The Fellowship of the Ninth Hour: Christian Reflections on the Nature and Value of Faith

In James Arcadi & James T. Turner (eds.), The T&T Clark Handbook of Analytic Theology. New York: T&T Clark/Bloomsbury. pp. 69-82 (2020)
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Abstract

It is common for young Christians to go off to college assured in their beliefs but, in the course of their first year or two, they meet what appears to them to be powerful defenses of scientific naturalism and crushing critiques of the basic Christian story (BCS), and many are thrown into doubt. They think to themselves something like this: "To be honest, I am troubled about the BCS. While the problem of evil, the apparent cultural basis for the diversity of religions, the explanatory breadth of contemporary science, naturalistic explanations of religious experience and miracle reports, and textual and historical criticism of the Bible, among other things, don’t make me believe the BCS is false , I am in serious doubt about it, so much so that I lack belief of it. In that case, how can I have Christian faith? And if I don’t have faith, how can I keep on praying, attending church, affirming the creed, confessing my sins, taking the sacraments, singing the hymns and songs, and so on? I can’t, unless I’m a hypocrite. So integrity requires me to drop the whole thing and get out." Of course, our student is not alone. Many Christians find themselves for some portion of their lives somewhere on the trajectory from doubt to getting out. Indeed, Christians in the West struggle with intellectual doubt more than they used to, especially university-educated Christians. What should we say to them? Some will say “Get out!,” welcoming the development as a path to liberation. We explore a different response in this essay.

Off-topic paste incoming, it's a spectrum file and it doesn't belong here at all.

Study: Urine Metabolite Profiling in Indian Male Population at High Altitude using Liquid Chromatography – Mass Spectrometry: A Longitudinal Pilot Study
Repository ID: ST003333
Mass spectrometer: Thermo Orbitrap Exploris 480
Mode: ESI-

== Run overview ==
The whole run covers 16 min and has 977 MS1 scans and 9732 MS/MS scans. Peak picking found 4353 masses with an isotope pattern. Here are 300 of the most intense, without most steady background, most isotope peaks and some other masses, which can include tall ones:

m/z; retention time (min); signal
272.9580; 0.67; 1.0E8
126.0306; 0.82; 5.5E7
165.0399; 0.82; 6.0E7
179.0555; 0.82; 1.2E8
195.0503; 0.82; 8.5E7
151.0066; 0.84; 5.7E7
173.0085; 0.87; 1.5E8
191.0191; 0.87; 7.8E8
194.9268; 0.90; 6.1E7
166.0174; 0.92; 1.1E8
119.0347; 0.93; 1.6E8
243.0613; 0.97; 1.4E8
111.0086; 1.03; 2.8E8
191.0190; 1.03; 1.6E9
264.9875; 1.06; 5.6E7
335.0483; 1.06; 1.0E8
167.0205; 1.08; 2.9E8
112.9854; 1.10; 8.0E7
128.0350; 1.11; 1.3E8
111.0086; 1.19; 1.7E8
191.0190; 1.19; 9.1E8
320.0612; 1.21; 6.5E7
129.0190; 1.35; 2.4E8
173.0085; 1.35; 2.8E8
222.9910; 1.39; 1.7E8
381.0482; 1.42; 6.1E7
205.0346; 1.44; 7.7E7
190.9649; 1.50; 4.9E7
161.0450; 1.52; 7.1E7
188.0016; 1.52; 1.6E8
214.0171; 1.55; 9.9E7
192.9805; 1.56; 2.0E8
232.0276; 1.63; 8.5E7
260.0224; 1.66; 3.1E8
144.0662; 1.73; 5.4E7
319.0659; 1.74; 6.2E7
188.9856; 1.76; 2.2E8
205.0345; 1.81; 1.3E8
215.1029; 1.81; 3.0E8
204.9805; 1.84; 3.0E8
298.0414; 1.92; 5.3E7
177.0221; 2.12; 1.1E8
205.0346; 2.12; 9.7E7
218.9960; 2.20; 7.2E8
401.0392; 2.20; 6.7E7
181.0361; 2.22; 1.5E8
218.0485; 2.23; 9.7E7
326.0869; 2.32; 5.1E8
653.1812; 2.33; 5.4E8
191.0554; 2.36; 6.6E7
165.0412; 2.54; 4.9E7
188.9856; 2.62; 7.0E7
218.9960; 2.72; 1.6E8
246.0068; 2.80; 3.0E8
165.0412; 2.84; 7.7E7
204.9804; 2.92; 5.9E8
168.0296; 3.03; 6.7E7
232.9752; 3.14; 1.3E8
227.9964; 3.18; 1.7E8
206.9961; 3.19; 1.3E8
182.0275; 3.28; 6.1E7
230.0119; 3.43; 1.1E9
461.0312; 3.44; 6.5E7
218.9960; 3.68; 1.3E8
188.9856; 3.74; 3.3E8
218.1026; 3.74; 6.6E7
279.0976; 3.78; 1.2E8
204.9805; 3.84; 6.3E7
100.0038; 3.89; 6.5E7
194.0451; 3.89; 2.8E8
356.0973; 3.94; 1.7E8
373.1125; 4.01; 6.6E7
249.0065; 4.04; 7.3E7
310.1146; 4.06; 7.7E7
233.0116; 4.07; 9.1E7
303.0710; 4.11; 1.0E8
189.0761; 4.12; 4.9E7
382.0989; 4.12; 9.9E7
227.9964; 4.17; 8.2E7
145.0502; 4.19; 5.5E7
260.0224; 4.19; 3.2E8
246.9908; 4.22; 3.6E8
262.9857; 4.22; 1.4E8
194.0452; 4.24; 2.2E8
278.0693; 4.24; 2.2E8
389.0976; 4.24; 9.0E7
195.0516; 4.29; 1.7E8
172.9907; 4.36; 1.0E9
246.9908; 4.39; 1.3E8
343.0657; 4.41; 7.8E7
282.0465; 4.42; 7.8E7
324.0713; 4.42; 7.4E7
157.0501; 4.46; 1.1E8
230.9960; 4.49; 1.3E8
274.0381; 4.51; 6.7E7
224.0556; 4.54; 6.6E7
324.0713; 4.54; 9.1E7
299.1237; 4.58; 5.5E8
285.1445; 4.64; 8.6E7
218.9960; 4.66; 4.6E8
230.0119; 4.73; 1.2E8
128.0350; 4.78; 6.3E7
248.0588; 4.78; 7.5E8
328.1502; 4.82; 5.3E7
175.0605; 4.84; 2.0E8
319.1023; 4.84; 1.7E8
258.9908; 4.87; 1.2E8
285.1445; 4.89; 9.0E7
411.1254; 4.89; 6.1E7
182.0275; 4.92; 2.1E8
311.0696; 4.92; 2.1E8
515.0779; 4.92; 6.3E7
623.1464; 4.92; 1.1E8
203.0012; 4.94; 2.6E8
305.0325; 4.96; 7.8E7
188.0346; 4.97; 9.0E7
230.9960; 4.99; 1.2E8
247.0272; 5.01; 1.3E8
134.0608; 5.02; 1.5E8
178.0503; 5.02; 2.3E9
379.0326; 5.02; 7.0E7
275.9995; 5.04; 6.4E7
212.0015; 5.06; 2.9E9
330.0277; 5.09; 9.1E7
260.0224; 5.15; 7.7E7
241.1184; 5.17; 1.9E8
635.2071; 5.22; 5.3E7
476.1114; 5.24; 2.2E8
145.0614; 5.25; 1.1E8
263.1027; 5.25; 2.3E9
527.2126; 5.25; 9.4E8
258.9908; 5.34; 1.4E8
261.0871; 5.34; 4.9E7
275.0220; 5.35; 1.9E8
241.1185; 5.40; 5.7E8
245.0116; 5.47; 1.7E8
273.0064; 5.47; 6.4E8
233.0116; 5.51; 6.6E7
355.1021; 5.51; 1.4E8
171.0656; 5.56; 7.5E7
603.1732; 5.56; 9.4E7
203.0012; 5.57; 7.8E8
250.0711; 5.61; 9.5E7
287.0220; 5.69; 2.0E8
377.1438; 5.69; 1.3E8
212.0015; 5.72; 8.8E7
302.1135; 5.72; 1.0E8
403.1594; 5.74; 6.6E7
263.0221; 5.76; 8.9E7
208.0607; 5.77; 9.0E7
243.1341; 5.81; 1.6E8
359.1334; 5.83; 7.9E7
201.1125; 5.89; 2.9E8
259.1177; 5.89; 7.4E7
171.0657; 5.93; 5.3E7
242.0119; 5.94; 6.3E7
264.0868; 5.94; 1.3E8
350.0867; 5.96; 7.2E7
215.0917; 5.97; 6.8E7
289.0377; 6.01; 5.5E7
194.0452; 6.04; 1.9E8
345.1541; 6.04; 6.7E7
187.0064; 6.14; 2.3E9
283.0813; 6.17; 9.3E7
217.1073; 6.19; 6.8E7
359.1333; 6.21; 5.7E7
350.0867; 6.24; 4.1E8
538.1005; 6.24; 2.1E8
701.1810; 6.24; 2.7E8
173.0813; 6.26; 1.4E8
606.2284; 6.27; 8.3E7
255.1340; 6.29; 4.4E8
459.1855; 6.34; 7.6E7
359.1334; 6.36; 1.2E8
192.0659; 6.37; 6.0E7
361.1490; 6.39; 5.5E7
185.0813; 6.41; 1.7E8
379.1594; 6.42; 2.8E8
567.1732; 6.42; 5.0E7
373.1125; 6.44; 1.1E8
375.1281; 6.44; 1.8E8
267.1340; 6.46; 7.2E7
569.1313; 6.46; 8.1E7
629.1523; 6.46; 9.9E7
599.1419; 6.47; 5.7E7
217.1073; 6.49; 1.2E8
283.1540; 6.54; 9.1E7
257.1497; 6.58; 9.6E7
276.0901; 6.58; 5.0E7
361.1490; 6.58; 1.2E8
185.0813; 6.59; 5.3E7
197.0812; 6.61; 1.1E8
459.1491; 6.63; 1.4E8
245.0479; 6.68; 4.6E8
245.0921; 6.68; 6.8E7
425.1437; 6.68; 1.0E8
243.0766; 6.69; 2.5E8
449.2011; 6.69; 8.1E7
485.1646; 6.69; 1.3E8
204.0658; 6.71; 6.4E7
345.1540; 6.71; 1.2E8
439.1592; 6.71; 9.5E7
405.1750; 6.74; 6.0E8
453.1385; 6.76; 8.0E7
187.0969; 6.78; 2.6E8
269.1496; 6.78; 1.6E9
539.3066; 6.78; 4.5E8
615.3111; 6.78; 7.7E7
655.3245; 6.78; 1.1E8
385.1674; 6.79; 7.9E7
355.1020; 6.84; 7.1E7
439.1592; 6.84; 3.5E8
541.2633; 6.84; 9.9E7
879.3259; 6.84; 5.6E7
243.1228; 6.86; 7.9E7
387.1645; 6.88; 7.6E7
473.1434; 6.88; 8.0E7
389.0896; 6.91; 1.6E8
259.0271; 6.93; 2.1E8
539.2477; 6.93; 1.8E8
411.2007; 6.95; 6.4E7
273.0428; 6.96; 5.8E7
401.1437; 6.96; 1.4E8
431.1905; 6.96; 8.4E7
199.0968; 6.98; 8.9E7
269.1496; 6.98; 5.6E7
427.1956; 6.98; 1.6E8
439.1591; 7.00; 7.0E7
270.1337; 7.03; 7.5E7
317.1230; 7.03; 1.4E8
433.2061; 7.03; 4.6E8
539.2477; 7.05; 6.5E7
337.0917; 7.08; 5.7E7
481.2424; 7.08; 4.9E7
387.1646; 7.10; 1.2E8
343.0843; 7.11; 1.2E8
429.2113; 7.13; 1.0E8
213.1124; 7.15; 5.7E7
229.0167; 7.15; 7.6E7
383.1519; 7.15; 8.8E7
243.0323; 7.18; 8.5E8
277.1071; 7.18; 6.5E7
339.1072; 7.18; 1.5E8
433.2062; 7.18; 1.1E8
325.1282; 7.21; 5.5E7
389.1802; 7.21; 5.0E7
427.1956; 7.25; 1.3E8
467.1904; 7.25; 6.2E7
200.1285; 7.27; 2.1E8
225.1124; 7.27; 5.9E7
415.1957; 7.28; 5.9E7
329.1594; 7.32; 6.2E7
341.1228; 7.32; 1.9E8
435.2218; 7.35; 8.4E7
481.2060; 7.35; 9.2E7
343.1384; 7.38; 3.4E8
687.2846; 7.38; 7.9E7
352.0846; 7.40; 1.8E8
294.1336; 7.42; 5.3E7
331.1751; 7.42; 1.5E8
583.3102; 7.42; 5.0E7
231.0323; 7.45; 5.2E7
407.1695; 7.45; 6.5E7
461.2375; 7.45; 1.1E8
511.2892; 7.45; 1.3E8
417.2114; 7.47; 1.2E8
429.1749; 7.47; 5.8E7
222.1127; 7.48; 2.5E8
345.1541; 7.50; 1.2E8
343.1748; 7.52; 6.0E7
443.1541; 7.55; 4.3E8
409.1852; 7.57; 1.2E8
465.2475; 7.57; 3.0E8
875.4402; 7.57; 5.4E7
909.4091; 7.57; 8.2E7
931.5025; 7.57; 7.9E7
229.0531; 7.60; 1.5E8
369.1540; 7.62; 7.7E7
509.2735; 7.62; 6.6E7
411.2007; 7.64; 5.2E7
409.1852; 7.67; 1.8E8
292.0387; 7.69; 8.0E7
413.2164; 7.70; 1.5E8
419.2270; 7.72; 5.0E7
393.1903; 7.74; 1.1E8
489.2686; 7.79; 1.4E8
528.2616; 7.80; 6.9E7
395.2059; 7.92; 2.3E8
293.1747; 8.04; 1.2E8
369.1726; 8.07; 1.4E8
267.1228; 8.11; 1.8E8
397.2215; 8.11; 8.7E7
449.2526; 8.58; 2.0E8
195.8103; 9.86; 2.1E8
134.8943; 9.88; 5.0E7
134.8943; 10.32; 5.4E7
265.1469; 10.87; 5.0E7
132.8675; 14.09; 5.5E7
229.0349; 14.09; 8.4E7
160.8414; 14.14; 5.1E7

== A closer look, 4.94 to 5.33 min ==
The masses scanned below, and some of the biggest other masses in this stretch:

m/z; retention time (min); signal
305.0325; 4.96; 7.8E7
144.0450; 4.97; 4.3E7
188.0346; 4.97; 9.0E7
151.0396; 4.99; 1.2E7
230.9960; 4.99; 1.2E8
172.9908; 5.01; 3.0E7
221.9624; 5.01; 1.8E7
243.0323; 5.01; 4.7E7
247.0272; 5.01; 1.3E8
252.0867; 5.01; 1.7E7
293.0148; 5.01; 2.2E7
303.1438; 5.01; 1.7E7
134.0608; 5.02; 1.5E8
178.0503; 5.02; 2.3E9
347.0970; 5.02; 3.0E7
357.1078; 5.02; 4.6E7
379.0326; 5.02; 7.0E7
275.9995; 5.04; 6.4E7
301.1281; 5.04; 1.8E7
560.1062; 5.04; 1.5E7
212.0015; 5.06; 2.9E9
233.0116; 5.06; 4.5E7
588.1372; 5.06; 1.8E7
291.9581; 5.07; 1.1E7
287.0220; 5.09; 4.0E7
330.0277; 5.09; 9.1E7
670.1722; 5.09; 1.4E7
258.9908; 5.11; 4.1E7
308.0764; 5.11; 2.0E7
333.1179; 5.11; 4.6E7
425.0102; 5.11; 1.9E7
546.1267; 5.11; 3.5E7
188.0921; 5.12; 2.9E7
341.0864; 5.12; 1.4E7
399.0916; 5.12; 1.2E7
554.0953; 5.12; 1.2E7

Author Profiles

Daniel Howard-Snyder
Western Washington University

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